06 June 2008

Marketers Vs Food Bloggers




As I sit at the computer
nursing Mr Stickyfinger's dying Siamese cat, I wonder how long she can hang on as she drifts in and out of consciousness. In this tiny old skeletal creature, the organs are gradually shutting down. I know not her pain, I have no idea what is going on in her mind, I just know that her time is coming.




A sad as I am,
I realise that this is also an appropriate analogy to describe the average Marketer's perspective of Food Bloggers. Marketers generally don't understand what motivates us but they appear to like us - as one might well like a friend's pet.


When talking to Marketing clients and advertising people, I find the word 'Blogger' results either in eyes glazing over or the wistful expression of looking at a friend's racehorse and thinking 'I could make some money if I got my hands on that beast'. Those in the latter group know our time is coming and seek to capitalise on harnessing Bloggers web content while most Bloggers are still innocent enough to give it away for free.



The online advertising dollar in the UK & USA is gradually cannibalising the once holy grail of advertising, Television commercials. Companies are getting more savvy about how to flog their merchandise by advertising online and by using clever cost saving techniques that are cheaper than - and give them better results than - epic mega-buck TV ads.


Should they also build a site around a product,
what becomes expensive is paying Professional Writers like myself to provide the large volume of content required to fuel a corporate website. Out of this comes the search for free content and the first idea that pops into the Digital Marketing head is to create an online community around a branded website where users are bombarded with product advertising - subtle or otherwise.


It's fair enough, after all search engines' highest sought items, after porn, are recipes. But not content to gradually develop a relationship with core customers and recipe hunters to fuel their site with forum chit-chat and recipe exchange, some companies seek to scrape blog content, sometimes by issuing flattering emails to Bloggers, while others ask for contribution in exchange for promotional products or the chance to win a competition.


Today, I received the following email from Kraft Foods and wondered whether Google - who own Blogger and Blogspot - had provided a list of their Australian Food Blogs and email addresses to the mega corporation.


Hi Stickyfingers,


Vegie Pourover Buzz
is an Ambassador website aimed at promoting balanced nutrition. It’s all about providing practical solutions to the challenges people face getting kids to eat Vegies. We came across your blog and thought you might be interested in what we're doing. We'd like to invite you to participate as an Ambassador in the program.

Kraft is about to launch a new product in Australia called ‘Vegie Pourover’ and Ambassadors will receive all four flavours to trial (absolutely free). Participants are not required to provide feedback or engage in surveys, most importantly we hope that a real-life community and resource evolves to support people faced with kids nutrition challenges. Plus there’s lots of great incentives for being involved.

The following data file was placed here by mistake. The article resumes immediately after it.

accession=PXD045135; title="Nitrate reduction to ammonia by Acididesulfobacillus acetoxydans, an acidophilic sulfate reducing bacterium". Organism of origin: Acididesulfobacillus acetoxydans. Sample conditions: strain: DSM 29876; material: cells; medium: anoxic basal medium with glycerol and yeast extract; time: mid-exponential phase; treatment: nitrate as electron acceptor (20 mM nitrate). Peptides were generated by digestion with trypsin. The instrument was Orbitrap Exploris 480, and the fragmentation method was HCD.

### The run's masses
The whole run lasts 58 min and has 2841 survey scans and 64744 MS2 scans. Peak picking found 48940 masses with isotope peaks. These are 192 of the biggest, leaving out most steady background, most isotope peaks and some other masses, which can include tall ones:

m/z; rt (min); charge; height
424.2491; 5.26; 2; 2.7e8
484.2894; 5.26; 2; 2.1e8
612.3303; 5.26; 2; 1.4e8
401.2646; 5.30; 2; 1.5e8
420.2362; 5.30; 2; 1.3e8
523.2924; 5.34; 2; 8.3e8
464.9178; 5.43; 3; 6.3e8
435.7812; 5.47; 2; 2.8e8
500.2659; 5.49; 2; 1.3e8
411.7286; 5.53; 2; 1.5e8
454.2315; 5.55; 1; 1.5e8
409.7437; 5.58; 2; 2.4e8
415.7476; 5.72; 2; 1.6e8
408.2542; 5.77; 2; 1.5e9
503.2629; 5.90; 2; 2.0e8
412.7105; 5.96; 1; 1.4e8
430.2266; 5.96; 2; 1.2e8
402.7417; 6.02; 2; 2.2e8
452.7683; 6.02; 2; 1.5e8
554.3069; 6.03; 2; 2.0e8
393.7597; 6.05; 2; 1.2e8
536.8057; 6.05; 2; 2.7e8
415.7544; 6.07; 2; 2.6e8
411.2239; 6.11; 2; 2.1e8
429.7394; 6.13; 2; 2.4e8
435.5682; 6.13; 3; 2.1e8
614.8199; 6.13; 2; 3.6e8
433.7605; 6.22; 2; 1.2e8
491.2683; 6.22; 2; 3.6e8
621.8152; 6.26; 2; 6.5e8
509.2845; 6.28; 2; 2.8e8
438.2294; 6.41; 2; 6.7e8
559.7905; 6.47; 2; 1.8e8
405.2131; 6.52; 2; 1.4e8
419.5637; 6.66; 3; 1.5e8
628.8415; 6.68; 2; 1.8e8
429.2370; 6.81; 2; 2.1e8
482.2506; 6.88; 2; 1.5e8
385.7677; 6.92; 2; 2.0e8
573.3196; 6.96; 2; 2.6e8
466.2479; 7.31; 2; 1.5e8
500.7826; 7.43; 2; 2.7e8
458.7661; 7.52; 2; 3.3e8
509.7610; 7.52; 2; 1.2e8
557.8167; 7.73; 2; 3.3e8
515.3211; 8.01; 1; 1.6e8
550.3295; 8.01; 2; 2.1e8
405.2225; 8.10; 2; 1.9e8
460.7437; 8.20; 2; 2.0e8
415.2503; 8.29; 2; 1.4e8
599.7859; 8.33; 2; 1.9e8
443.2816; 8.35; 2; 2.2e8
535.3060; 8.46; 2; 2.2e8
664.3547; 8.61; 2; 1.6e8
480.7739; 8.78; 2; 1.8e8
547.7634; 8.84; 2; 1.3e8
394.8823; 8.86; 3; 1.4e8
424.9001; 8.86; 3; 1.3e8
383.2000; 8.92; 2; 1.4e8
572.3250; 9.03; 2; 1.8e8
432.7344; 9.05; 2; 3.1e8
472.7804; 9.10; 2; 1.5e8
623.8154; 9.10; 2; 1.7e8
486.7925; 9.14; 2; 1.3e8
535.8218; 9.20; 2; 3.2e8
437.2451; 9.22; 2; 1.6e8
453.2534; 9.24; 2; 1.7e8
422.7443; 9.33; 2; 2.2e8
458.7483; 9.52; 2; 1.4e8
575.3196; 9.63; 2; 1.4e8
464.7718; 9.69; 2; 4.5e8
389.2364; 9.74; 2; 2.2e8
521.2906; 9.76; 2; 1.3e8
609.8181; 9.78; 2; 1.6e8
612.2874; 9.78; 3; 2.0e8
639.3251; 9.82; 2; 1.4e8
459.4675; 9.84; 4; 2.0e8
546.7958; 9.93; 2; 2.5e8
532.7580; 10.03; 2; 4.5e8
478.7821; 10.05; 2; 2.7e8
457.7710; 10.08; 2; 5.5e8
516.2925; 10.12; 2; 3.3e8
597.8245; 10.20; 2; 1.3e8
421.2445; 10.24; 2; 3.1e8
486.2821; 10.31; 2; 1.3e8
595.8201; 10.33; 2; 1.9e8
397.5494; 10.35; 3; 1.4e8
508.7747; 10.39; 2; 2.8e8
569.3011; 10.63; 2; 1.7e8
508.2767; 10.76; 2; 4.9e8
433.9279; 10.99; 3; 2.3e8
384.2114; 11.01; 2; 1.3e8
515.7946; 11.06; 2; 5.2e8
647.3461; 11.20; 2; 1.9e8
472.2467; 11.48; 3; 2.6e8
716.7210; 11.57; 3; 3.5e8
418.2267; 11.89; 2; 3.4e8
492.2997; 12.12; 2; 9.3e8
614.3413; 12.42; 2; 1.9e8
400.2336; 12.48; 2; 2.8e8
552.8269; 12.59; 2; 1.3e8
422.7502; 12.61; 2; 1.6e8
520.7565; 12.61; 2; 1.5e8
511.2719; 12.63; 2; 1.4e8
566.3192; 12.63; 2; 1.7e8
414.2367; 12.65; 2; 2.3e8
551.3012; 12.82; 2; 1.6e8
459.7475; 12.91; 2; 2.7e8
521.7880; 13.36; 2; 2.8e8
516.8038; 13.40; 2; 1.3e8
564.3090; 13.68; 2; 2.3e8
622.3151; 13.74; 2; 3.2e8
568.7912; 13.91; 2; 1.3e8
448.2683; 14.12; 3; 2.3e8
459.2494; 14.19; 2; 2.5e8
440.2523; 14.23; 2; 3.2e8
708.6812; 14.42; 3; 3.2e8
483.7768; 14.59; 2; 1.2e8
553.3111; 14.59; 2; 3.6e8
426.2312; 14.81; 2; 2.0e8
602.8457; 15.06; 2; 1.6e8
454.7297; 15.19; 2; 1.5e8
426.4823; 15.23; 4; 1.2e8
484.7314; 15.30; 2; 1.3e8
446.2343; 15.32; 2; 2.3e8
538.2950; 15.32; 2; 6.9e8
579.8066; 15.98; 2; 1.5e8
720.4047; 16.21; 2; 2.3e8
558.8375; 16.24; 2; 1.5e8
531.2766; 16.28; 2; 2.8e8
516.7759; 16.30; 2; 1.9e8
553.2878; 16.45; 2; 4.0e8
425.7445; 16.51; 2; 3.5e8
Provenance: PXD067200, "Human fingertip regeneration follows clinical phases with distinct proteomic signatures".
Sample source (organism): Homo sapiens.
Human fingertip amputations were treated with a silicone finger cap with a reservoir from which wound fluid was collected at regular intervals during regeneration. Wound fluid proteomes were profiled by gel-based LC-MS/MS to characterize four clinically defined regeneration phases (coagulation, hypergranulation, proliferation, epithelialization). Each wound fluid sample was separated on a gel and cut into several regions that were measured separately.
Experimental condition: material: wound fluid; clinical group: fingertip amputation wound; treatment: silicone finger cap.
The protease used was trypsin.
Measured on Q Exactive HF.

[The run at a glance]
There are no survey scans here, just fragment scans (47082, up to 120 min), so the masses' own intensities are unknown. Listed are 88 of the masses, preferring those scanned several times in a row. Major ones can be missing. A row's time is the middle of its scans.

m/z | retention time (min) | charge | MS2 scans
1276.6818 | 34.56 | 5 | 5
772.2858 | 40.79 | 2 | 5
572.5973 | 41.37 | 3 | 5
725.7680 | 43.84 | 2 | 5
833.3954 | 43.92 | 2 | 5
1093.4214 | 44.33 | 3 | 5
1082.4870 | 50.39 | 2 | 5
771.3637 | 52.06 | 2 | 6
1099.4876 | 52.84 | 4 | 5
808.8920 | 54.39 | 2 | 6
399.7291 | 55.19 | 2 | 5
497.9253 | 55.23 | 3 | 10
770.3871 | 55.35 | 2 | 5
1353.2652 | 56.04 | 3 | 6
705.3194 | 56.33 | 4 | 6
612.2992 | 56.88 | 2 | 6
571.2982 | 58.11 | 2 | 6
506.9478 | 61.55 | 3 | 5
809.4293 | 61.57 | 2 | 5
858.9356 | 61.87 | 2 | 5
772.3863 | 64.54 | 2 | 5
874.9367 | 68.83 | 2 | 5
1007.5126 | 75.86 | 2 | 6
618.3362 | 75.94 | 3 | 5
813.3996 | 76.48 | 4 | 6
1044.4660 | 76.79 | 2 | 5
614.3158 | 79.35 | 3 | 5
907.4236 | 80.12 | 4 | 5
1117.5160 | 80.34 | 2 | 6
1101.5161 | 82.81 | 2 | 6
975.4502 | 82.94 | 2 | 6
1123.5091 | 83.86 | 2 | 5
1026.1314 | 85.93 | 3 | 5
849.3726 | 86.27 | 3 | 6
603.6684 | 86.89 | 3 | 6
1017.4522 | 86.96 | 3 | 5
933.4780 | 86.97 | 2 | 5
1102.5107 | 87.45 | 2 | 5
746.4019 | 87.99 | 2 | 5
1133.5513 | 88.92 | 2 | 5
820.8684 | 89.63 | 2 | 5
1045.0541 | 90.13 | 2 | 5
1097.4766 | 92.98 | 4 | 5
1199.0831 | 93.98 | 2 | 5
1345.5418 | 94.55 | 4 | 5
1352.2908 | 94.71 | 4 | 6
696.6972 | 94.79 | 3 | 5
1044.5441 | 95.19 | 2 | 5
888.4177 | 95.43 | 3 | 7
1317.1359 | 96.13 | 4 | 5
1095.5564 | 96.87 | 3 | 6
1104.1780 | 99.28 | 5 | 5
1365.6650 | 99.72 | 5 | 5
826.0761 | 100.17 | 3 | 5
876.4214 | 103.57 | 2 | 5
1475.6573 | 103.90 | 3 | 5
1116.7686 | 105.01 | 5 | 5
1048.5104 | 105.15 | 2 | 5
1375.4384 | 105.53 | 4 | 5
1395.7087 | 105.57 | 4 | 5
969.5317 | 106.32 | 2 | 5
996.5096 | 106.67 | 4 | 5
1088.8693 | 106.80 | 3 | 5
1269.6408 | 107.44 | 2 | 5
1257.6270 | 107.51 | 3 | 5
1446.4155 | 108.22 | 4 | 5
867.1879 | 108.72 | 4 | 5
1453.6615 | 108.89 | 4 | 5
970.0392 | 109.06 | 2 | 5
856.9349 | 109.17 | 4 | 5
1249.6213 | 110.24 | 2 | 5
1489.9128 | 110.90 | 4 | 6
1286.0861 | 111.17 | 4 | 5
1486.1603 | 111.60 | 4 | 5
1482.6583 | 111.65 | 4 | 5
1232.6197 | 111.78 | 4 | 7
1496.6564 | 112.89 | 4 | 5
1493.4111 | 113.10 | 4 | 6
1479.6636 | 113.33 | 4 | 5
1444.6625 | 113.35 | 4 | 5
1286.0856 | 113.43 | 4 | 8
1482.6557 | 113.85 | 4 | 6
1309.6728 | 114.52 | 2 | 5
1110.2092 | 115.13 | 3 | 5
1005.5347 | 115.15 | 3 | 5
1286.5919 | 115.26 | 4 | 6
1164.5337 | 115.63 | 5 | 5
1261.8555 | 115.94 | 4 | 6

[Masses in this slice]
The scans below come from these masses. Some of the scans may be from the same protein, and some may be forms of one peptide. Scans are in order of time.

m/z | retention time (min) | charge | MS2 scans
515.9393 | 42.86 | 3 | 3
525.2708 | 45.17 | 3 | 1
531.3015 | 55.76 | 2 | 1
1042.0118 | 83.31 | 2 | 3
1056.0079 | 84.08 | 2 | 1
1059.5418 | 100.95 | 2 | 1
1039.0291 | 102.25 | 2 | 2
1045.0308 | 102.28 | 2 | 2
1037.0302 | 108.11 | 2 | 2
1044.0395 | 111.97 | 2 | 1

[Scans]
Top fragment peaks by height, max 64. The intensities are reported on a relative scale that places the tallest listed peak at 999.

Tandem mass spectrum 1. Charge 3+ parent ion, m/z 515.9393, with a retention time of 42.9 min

We hope Vegie Pourover Buzz will encourage Ambassadors to experiment with the product and to share these experiences with other Ambassadors and friends.


Inside, there's lots of really useful information, including expert nutrition advice and great meal ideas. To register, visit http://www.vegiepouroverbuzz.com.au.


Thanks, we hope to see you in the Program!



In this instance, they not only want your thoughts for free to fuel their site, but they also want you to espouse their soon to be launched product, after playing with their processed pantry item in your kitchen. In return you will be recognised as an 'Ambassador'. Hopefully you'll even feature their products in some of the creations you post on your blog too.


The site is thinly disguised as promoting healthy eating by encouraging the consumption of vegetables. But this entails using a packet of sauce, which no doubt is full of unnecessary garbage. If you register with them you might even win a subscription to an Australian food magazine. Obviously they have no idea that many Food Bloggers eschew Food mags in favour of reading other food blogs.


My suggestion is don't give great chunks of your time, your thoughts and words for free to a corporation - that like Kraft - has a gross annual revenue in the area of US$3.48Billion. If you're advertising their goods, you should be paid for it, and don't be fooled or flattered into believing otherwise.





Have you been approached to provide content on a big brand advertiser's website or to promote a retail product on your blog?
Share your story.




20 comments:

grocer said...

Yes, I too received this email, and posted on it accordingly.

stickyfingers said...

In the past I've also been approached by various liquor companies who have asked me to write a post about their product - without even sampling it. Now that's audacity!

mellie said...

I haven't received that email (thankfully), but I have had a few requests from marketers. Urgh, it just makes my skin crawl.

I've also had a bit of marketing happening in my blog comments. One such example was Gingerboy . A pattern of rather glowing comments was received, and my bullshit detector went right off.

Also, I commented positively once on Alfajores, and had a couple of emails requesting free products for comments. I don't think so.

I've also been approached by a couple of marketing firms to blog everything from absinthe to a couple of new restaurants. Once again, I don't think so.